I was planning a little something for the blogoversary, but I severely underestimated how exhausted I would be after the wedding. I’ve been doing nothing all week and I still feel like I’ve been hit by a very large, opinionated bus.  I promise a wedding post is coming (accompanied by one of Beaufort Grocery’s recipes), as well as some exciting news in other areas of the b&s world.  For now, I wanted to thank you all for making this site so special for me, for giving me a reason to keep doing it.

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Charm Cake


I know that this is going to be a “duh” moment, but the big epiphany that I had about wedding planning is that you’ll spend all your time compromising.  We’ve found that everyone has an opinion and most of those opinions conflict.  A lot of what the wedding has become is a meld of ourselves and the people closest to us.  We’ve tried to insert ourselves in every nook and cranny so that it comes off as ELENA! AND! DAN!  From the invitations that I letter pressed myself to the place cards Dan designed, the wedding will be as much us as we can make it.


We’ve also tried to make the wedding as southern as possible.  Call it a theme wedding, but we really wanted to highlight the parts of the south that we love.  Dan may hail from Pennsylvania, but that boy is a sweet tea devotee.  We’ll be serving pulled pork barbeque, our tables are named after plants indigenous to North Carolina, and our first dance is to The Luckiest by Chapel Hill natives Ben Folds Five.  Along the same lines, I’ve been trying to flavor the wedding extras with southern touches.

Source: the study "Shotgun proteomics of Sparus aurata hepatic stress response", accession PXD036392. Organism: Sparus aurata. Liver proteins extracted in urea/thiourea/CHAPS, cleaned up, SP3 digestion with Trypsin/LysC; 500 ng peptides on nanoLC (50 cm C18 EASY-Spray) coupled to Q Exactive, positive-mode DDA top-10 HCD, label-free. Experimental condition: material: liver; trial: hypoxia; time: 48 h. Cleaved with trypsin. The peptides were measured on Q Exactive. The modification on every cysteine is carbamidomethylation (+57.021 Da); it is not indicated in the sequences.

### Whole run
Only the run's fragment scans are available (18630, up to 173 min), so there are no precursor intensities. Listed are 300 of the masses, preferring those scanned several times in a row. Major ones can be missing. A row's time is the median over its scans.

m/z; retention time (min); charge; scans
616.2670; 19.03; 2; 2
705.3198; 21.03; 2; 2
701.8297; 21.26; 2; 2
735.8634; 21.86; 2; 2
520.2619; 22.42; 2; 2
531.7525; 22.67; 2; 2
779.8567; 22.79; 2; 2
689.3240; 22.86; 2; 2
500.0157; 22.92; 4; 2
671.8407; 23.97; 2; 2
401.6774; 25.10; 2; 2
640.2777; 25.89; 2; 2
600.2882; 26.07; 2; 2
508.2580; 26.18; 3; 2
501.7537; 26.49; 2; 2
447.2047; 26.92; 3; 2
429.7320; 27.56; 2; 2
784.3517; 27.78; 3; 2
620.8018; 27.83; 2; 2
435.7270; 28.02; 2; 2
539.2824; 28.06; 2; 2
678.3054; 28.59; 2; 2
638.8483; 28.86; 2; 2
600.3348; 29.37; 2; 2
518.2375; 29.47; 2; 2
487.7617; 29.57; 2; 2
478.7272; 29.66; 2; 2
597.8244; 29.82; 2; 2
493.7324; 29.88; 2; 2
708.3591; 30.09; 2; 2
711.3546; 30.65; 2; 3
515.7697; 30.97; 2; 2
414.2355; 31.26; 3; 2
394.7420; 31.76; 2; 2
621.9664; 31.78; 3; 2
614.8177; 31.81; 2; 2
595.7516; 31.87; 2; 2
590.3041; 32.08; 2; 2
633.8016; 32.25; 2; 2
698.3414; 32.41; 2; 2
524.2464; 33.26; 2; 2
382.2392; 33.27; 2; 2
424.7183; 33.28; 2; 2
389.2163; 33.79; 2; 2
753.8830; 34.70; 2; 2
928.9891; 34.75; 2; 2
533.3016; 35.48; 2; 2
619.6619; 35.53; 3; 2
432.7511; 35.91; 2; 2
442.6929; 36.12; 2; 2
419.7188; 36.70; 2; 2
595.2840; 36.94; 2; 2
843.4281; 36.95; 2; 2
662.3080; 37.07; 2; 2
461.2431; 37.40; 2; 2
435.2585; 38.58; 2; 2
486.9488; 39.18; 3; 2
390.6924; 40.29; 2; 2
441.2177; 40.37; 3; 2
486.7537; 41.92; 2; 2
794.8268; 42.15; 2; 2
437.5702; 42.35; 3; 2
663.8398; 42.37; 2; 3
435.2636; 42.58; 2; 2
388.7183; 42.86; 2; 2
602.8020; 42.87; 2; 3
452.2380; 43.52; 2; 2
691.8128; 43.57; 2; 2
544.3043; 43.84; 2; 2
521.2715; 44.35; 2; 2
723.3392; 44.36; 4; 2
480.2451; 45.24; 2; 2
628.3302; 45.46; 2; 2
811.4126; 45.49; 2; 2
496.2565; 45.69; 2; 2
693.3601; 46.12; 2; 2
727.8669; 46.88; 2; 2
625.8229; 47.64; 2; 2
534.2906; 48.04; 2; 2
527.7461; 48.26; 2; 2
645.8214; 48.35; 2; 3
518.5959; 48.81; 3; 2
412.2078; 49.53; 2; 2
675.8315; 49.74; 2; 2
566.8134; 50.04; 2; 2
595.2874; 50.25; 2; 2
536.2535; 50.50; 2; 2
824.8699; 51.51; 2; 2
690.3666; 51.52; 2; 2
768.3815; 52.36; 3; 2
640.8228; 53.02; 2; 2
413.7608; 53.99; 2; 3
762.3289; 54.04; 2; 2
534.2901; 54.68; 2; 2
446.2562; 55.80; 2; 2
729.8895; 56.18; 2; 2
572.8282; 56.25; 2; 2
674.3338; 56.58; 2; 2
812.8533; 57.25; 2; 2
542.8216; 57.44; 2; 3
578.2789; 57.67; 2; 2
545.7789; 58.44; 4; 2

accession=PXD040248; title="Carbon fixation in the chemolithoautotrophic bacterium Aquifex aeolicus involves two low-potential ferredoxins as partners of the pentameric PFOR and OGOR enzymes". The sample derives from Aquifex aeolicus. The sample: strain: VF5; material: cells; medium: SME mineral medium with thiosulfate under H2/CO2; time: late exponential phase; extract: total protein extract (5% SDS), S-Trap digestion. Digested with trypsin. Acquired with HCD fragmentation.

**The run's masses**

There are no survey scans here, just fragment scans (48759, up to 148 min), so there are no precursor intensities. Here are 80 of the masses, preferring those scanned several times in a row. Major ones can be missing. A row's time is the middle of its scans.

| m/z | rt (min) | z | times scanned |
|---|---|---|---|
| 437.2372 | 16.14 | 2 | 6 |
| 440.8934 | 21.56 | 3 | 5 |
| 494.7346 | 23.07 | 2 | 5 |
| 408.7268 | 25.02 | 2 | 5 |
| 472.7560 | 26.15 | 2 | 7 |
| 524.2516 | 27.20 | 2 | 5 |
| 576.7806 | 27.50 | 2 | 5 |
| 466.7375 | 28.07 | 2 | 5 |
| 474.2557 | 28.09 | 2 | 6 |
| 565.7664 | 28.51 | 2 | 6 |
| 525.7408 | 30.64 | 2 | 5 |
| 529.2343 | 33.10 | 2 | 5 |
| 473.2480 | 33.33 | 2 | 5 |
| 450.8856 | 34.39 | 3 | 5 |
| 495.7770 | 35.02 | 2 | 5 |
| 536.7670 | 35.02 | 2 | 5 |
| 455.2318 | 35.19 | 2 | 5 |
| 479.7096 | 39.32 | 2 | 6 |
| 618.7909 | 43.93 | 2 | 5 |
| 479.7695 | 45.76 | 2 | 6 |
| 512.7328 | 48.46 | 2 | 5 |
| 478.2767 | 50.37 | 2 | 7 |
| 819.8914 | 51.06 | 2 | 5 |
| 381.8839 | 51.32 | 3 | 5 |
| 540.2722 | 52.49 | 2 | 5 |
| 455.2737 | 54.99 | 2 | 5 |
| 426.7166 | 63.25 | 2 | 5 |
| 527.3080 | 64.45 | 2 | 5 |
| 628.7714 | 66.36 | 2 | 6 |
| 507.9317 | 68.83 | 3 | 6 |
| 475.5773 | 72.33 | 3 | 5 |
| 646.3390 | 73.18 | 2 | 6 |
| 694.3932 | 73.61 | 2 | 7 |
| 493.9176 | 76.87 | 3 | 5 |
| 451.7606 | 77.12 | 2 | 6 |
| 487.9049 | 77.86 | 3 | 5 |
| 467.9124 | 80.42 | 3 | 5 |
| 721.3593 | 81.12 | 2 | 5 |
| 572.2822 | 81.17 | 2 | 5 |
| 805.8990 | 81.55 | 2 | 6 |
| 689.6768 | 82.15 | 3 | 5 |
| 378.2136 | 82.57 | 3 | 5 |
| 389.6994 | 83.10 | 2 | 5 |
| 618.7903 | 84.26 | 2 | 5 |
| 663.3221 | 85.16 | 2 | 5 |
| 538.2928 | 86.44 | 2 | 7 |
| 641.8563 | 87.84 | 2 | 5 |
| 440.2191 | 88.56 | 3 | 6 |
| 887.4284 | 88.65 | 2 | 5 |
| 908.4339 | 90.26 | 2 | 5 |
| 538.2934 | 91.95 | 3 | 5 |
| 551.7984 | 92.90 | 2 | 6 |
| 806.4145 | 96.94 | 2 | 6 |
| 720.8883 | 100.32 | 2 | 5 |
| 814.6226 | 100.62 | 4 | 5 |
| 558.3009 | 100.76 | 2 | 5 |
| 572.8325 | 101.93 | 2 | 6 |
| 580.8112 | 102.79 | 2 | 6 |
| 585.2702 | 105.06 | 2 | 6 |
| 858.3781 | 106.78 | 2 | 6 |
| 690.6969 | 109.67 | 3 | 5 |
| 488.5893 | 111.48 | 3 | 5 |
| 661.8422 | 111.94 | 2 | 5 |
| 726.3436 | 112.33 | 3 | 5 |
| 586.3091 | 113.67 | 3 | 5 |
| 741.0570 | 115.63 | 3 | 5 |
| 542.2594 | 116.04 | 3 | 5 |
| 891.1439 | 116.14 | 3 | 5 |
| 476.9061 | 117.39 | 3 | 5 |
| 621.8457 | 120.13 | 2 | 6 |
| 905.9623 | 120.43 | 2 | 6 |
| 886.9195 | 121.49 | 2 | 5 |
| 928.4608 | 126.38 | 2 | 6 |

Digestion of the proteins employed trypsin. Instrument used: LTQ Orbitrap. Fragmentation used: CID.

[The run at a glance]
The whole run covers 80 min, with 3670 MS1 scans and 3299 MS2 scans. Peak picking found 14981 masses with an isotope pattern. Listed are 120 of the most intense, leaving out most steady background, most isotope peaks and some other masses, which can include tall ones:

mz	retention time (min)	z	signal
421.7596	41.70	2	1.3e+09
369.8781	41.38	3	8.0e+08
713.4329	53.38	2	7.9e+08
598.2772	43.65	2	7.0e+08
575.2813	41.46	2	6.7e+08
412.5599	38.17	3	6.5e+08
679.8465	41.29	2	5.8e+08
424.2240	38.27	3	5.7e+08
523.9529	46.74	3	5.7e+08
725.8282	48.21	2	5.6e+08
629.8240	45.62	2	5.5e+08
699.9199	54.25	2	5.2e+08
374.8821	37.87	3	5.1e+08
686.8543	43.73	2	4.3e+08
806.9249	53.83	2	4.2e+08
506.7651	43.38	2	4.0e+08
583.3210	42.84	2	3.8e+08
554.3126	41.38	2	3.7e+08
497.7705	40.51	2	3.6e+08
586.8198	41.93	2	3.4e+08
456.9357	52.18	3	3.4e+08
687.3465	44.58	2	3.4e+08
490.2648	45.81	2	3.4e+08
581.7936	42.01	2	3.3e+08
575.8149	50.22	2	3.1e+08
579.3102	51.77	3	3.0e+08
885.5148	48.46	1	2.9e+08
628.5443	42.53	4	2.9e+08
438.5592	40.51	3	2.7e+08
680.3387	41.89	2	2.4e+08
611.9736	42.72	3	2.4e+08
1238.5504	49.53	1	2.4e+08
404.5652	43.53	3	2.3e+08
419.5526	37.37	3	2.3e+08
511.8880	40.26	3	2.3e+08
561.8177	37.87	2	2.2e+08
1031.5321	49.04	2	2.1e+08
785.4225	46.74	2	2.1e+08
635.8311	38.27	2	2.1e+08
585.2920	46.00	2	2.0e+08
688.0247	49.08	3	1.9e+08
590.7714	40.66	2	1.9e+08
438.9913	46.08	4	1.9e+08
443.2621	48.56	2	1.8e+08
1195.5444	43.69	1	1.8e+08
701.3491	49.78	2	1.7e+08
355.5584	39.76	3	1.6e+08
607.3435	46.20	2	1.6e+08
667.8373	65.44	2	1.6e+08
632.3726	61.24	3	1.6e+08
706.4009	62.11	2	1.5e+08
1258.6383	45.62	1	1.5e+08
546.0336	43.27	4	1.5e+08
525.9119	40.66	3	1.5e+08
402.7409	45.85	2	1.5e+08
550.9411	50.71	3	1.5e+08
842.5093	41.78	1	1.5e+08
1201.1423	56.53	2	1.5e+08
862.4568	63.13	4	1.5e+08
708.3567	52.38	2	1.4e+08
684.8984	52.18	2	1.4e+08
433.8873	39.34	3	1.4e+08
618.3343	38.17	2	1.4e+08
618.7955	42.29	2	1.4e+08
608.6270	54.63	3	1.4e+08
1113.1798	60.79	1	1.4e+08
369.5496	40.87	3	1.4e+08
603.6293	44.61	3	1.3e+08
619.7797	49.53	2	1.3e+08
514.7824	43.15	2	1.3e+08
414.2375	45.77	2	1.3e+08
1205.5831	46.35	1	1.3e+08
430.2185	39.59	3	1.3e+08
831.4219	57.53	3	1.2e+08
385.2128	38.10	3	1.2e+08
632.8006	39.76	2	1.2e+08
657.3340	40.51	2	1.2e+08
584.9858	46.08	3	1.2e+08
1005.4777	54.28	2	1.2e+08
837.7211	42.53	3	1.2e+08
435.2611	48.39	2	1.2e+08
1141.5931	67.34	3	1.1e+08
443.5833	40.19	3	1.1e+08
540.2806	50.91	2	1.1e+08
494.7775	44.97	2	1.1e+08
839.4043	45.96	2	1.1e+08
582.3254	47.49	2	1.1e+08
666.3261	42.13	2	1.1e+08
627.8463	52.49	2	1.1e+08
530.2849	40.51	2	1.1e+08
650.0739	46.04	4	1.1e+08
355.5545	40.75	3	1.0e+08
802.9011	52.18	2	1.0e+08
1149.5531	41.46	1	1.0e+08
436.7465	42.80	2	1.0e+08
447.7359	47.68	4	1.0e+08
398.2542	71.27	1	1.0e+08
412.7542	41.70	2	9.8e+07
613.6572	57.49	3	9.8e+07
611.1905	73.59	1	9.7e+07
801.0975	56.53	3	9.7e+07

As a thank you to my amazing bridesmaids, I planned a really special bridal luncheon.  My father took the five of us out on a sound cruise around the Beaufort/Morehead area and we sipped champagne, nibbled on fried chicken and pineapple, and finally, partook in a charm cake.


A charm cake is part of a traditional southern wedding.  Essentially the idea is that it’s a fortune telling cake.  You hide charms inside the cake attached to a ribbon, and each of your bridesmaids pulls a ribbon and finds their fortune!  Usually the charms are similar to something you would find on a charm bracelet, different charms mean different fabulous things for the receiver.  The baby carriage charm means that the bridesmaid will be having a baby soon.  The engagement ring means the bridesmaid will be getting engaged soon.  The anchor means the bridesmaid’s life will be stable.


But I didn’t want to foretell that my sisters, best friend, and cousin would be BABIED! and MARRIED!  I’m fine with stability, but I just didn’t dig the vibe of the stereotypical charms.  I may not seem it because I am, in fact, getting married, but I don’t subscribe to the whole these-are-the-things-you-must-do-in-life idea.  So I decided to make my own charms.  A little lighter, a little more fun.  So I predicted that my bridesmaids would eat the world’s most delicious taco, or finally get that Hogwarts acceptance letter.  Perhaps they will find their face on a cereal box or learn how to smile with their eyes, you know, things every twenty-something woman really desires with her whole heart.